Jan. 18 2017 01:35 PM

Landlords can regulate use in their properties

It’s been a recurring problem. Over the last several months, Donald Cuthbert has awakened to the smell of marijuana permeating his home from his neighbor’s property.

“Every morning when I get up — I’m getting really tired of smelling it. It’s like a coalgenerating plant. There are ways to filter the air. These people don’t want to spend any money on it apparently,” said Cuthbert, a concerned Lansing citizen.

Cuthbert, who owns a few rental properties, might find solace in the fact that Gov. Rick Snyder signed Grand Ledge Sen. Rick Jones’ bill that allows landlords to ban the growing and smoking of marijuana in their properties.

“Two homes that were worth approximately $150,000 each were totally destroyed by marijuana growing operations,” said Jones. “These were rental units. The owners contacted me and told me they were very upset because their insurance might not cover it.”

According to Jones, the effect of the potentially offensive smell was one of the primary reasons the bill was set into action.

“Many people are very allergic to smoke,” Jones said. “They get a lease in a non-smoking apartment and they expect that to include marijuana.”

Jones’ bill does not ban the consumption of edible and topical marijuana products for those who are licensed as patients with the Michigan Medical Marihuana Program, or MMMP. Jones argues that patients who require the medical benefits of the drug can still receive it this way.

“It may be an inconvenience to them, but they’re sickening other renters by smoking. They can get their same THC with cookies and brownies,” Jones said.

A.J. O’Brien, a landlord from Grand Ledge and registered patient, is not opposed to his tenants smoking marijuana.

“If I thought it was going to negate the value of my property, I wouldn’t have rented it to them,” O’Brien said. “If somebody is bothered by it, I can understand that, and the landlord should be aware of what’s going on and make the judgment.”

The implications of the law also make it more difficult for individuals to gain access to their medicine. If they have fewer places to grow it, they may have to drive long distances if they are in a part of the state without access to dispensaries. O’Brien agrees that edible products can have beneficial effects but argues that there is a marked different between smoking and consuming the product.

“It’s a totally different experience from smoking. I have trouble with my throat so I do edibles. I can replace sleeping pills with lemon poppy muffins,” O’Brien said. “You don’t get the euphoria from edibles that you do from smoking.”

Mitch Earleywine, a professor of psychology at the State University of New York at Albany and author of “Understanding Marijuana,” said that the effects of the drug can be different, depending on how marijuana is consumed.

“Eaten cannabis gets metabolized by the liver, so delta-9 THC becomes 11-hydroxy- THC, which passes the blood-brain barrier more rapidly and has more of a psychedelic effect than standard THC. Smoked or vaporized cannabis bypasses the liver and doesn’t create the same 11-hydroxy-THC,” Earleywine was quoted as saying in The Daily Beast.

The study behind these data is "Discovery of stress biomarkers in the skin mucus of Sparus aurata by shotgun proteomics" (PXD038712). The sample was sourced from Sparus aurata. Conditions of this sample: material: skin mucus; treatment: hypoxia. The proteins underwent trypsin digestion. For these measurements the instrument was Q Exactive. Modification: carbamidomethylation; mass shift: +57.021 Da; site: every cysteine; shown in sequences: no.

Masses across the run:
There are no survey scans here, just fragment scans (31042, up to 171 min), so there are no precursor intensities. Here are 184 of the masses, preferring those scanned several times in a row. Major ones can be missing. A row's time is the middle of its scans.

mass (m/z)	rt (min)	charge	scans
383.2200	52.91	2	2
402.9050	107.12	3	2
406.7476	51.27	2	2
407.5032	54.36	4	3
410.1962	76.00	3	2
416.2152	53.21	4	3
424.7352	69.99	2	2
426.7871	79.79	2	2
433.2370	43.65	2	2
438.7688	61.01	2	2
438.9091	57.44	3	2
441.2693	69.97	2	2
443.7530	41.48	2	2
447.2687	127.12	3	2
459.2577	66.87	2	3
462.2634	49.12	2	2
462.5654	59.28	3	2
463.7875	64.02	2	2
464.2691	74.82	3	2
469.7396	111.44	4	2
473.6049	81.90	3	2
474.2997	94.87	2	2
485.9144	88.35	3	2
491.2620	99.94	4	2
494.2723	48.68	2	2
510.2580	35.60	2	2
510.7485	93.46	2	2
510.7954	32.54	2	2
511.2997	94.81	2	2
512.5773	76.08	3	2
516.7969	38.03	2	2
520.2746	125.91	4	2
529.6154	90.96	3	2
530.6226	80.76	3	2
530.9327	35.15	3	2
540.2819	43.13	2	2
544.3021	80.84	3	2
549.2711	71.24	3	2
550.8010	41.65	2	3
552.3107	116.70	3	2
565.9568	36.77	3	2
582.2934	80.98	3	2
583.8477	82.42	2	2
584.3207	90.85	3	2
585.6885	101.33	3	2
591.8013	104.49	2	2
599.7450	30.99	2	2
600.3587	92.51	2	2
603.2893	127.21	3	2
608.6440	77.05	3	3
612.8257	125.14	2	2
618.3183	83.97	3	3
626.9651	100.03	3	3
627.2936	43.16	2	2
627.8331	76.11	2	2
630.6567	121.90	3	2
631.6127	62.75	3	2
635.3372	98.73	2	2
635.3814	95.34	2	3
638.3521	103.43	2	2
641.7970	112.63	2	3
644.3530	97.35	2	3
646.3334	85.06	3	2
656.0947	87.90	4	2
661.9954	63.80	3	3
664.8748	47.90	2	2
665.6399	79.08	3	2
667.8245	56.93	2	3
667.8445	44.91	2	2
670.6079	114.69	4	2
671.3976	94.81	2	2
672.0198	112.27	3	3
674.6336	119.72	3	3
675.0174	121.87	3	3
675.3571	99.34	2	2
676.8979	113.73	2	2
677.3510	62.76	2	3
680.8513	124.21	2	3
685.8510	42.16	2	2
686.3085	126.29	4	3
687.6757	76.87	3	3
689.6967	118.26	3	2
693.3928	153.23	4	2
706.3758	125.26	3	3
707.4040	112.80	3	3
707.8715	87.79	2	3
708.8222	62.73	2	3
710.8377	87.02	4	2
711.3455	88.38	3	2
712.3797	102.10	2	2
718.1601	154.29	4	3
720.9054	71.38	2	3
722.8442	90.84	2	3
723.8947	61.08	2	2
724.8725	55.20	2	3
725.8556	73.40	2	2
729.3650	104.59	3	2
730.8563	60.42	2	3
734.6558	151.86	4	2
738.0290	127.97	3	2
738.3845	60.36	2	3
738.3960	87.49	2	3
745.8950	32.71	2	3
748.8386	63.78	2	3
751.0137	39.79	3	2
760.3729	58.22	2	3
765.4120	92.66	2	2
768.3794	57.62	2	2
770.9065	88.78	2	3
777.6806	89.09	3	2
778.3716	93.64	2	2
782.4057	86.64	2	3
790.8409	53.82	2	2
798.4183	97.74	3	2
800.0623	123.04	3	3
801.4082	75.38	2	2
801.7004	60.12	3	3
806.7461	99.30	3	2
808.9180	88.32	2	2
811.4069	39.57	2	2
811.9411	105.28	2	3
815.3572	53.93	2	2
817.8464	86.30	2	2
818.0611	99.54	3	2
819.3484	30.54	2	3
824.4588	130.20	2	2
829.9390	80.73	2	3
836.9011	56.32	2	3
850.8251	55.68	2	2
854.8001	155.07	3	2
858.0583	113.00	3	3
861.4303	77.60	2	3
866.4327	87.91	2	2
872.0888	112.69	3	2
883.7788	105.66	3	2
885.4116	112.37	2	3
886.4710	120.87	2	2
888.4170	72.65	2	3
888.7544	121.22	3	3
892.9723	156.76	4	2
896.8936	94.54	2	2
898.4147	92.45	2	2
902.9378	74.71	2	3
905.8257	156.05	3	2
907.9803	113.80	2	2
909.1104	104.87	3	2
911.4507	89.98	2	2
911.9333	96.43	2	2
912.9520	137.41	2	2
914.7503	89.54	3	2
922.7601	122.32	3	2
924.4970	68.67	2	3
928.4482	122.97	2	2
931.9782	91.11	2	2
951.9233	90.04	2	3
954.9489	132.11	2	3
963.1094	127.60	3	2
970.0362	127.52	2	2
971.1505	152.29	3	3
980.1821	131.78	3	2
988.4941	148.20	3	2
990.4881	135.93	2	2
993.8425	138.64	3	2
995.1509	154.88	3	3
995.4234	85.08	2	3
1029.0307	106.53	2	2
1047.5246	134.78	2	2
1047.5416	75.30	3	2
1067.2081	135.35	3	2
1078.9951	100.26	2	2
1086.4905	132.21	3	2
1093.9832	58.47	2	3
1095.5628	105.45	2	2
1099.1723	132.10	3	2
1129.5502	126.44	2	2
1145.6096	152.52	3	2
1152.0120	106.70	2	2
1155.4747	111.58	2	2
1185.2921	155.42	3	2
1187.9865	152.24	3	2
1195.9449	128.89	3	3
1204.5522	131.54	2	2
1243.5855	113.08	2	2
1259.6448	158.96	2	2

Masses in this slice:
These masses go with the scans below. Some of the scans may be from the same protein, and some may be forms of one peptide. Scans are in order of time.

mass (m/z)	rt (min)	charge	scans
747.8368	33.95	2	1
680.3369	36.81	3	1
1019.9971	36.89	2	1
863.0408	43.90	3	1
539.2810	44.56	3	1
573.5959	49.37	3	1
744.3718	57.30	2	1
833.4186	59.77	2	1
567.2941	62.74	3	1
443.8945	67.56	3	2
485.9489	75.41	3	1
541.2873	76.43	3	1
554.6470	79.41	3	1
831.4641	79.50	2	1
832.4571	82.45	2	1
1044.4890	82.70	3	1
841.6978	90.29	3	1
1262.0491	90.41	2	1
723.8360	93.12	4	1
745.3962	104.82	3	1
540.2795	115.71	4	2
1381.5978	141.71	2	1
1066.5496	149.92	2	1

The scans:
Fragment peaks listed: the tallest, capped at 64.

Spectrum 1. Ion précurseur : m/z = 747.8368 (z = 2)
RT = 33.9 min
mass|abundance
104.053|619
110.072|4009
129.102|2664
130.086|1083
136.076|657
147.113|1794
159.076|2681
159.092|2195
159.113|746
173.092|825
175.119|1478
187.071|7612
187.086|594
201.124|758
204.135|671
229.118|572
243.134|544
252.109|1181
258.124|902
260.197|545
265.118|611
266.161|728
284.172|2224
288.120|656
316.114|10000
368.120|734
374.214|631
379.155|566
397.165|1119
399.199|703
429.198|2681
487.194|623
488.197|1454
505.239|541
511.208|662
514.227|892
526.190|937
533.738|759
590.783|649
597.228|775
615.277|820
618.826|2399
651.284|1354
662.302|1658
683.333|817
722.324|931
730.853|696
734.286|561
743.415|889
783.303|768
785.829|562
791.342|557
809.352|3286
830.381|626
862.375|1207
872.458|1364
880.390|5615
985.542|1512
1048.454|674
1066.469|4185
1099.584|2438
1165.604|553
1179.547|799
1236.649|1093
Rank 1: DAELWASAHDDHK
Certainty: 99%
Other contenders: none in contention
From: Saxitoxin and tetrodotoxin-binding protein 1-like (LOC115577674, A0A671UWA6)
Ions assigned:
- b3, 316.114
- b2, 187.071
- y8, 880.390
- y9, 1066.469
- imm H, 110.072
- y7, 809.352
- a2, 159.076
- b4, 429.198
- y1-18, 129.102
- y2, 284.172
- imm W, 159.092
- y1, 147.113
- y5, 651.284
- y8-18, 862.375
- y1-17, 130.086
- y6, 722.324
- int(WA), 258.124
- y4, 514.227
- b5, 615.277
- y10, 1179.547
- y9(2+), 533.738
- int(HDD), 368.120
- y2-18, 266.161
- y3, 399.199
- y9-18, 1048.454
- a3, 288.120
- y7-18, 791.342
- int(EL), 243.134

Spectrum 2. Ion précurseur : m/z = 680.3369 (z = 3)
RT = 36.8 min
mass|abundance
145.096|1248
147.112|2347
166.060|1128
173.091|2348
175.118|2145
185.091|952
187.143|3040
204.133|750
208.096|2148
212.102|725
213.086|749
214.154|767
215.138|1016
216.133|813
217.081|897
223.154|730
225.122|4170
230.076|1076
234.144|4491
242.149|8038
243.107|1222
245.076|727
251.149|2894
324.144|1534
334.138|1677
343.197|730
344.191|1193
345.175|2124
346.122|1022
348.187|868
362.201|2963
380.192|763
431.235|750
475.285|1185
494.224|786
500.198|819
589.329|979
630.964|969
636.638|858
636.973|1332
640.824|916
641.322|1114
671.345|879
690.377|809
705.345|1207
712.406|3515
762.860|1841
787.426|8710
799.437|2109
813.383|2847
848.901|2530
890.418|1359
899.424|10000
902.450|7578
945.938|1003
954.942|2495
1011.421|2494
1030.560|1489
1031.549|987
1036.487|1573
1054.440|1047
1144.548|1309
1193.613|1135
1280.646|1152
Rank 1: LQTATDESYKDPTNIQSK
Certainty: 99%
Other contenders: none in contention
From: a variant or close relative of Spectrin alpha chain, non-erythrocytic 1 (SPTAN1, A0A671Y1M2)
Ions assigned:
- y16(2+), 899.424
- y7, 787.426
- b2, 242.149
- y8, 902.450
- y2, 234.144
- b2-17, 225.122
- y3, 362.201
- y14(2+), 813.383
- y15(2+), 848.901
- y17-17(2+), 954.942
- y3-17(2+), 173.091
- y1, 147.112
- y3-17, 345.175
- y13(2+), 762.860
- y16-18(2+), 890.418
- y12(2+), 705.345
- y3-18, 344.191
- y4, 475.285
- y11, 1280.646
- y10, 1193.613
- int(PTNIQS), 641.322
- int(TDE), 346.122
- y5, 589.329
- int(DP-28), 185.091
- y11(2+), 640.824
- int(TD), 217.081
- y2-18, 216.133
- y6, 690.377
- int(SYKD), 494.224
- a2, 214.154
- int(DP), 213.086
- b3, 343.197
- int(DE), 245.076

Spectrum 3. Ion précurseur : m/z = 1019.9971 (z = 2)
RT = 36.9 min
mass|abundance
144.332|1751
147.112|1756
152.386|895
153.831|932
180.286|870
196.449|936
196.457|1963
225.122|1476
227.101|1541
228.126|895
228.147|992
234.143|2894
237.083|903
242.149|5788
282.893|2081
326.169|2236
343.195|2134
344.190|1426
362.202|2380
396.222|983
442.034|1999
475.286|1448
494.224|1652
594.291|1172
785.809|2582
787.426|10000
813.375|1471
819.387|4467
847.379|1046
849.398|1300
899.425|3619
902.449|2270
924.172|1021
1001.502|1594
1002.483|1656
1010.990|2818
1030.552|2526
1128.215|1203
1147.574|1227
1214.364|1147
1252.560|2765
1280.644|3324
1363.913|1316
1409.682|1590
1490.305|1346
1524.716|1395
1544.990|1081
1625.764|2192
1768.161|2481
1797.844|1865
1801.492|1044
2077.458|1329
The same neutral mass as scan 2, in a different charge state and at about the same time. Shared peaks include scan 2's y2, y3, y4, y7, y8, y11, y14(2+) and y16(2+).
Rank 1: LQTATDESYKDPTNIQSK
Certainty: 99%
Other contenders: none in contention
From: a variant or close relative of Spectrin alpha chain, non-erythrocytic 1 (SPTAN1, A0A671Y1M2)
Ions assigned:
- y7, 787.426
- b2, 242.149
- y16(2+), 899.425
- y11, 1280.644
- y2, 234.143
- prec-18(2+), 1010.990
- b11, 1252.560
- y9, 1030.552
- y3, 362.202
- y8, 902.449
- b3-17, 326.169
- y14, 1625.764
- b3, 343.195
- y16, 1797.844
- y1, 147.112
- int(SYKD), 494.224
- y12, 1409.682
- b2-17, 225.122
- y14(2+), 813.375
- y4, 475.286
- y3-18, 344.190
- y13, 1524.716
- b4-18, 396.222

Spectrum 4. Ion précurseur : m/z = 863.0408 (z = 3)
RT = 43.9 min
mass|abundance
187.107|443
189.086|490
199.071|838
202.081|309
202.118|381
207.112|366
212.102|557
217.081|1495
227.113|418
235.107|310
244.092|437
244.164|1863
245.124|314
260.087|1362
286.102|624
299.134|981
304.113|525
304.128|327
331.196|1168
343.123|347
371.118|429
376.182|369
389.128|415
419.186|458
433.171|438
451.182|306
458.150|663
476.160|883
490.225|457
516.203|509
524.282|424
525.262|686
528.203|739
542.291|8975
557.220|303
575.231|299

Still, even with the new law in place, people like Cuthbert may yet have an issue. After all, individuals who own their own homes and are registered to smoke and grow the plant for medicinal use might still be producing an odor that offends their neighbors. Just growing the plant requires ventilation.

“You really have to exchange carbon dioxide and oxygen,” said Sam Johnson, operator of Lansing’s Capitol City Seed Bank. “A plant sweats off a certain amount of moisture and in a confined environment you sometimes have to purge that moisture. With moisture sometimes it comes with an odor.”

Johnson said that there are ways to greatly diminish the smell from both grow operations and smoking such as purchasing a carbon filter or ozone generators. Robin Schneider, executive director of the Lansing-based National Patient’s Rights Association, said that though it is the legal right of patients and caregivers to cultivate and use their plants, they must be mindful of their effect on the community.

“Typically, my experience has been sometimes the homeowner doesn’t realize that the people next door can smell it. I think the first thing that needs to be done is a communication to the homeowner, and if somebody were to call the City Attorney’s Office, the office does a really great job of relaying that concern to the resident,” Schneider said.

According to Scott Sanford of the City Attorney’s Office, there haven’t been many of these complaints since he has worked there.

“In the last year I would say there have been 10 or 12 that have made their way to the City Attorney’s Office,” Sanford said.

A report to the city can result in an investigation of the site and in an extreme case could result in the shutdown of a grow operation. Joshua M. Covert, a Nichols Law Firm attorney in East Lansing who focuses on marijuana-related criminal law, said that sometimes reporting a neighbor for a marijuana smell might be too drastic and might not hold up in court.

“I think they would have a hard time proving that it in fact impacts their life in a negative way. I think it’s going to be somewhat of a subjective complaint, which may make it hard to quantify the harm,” Covert said. “We’re talking about someone saying they don’t like an odor.”

Johnson said for those individuals who dislike the smell, it all comes down to being neighborly.

“There is courtesy that I think should be extended on both sides,” Johnson said. “If it was me and I had the offending odor and someone dropped off the information in a nice way, I think that would go a long way for me realizing I had a problem. But if you send a police officer over, that would go another route.”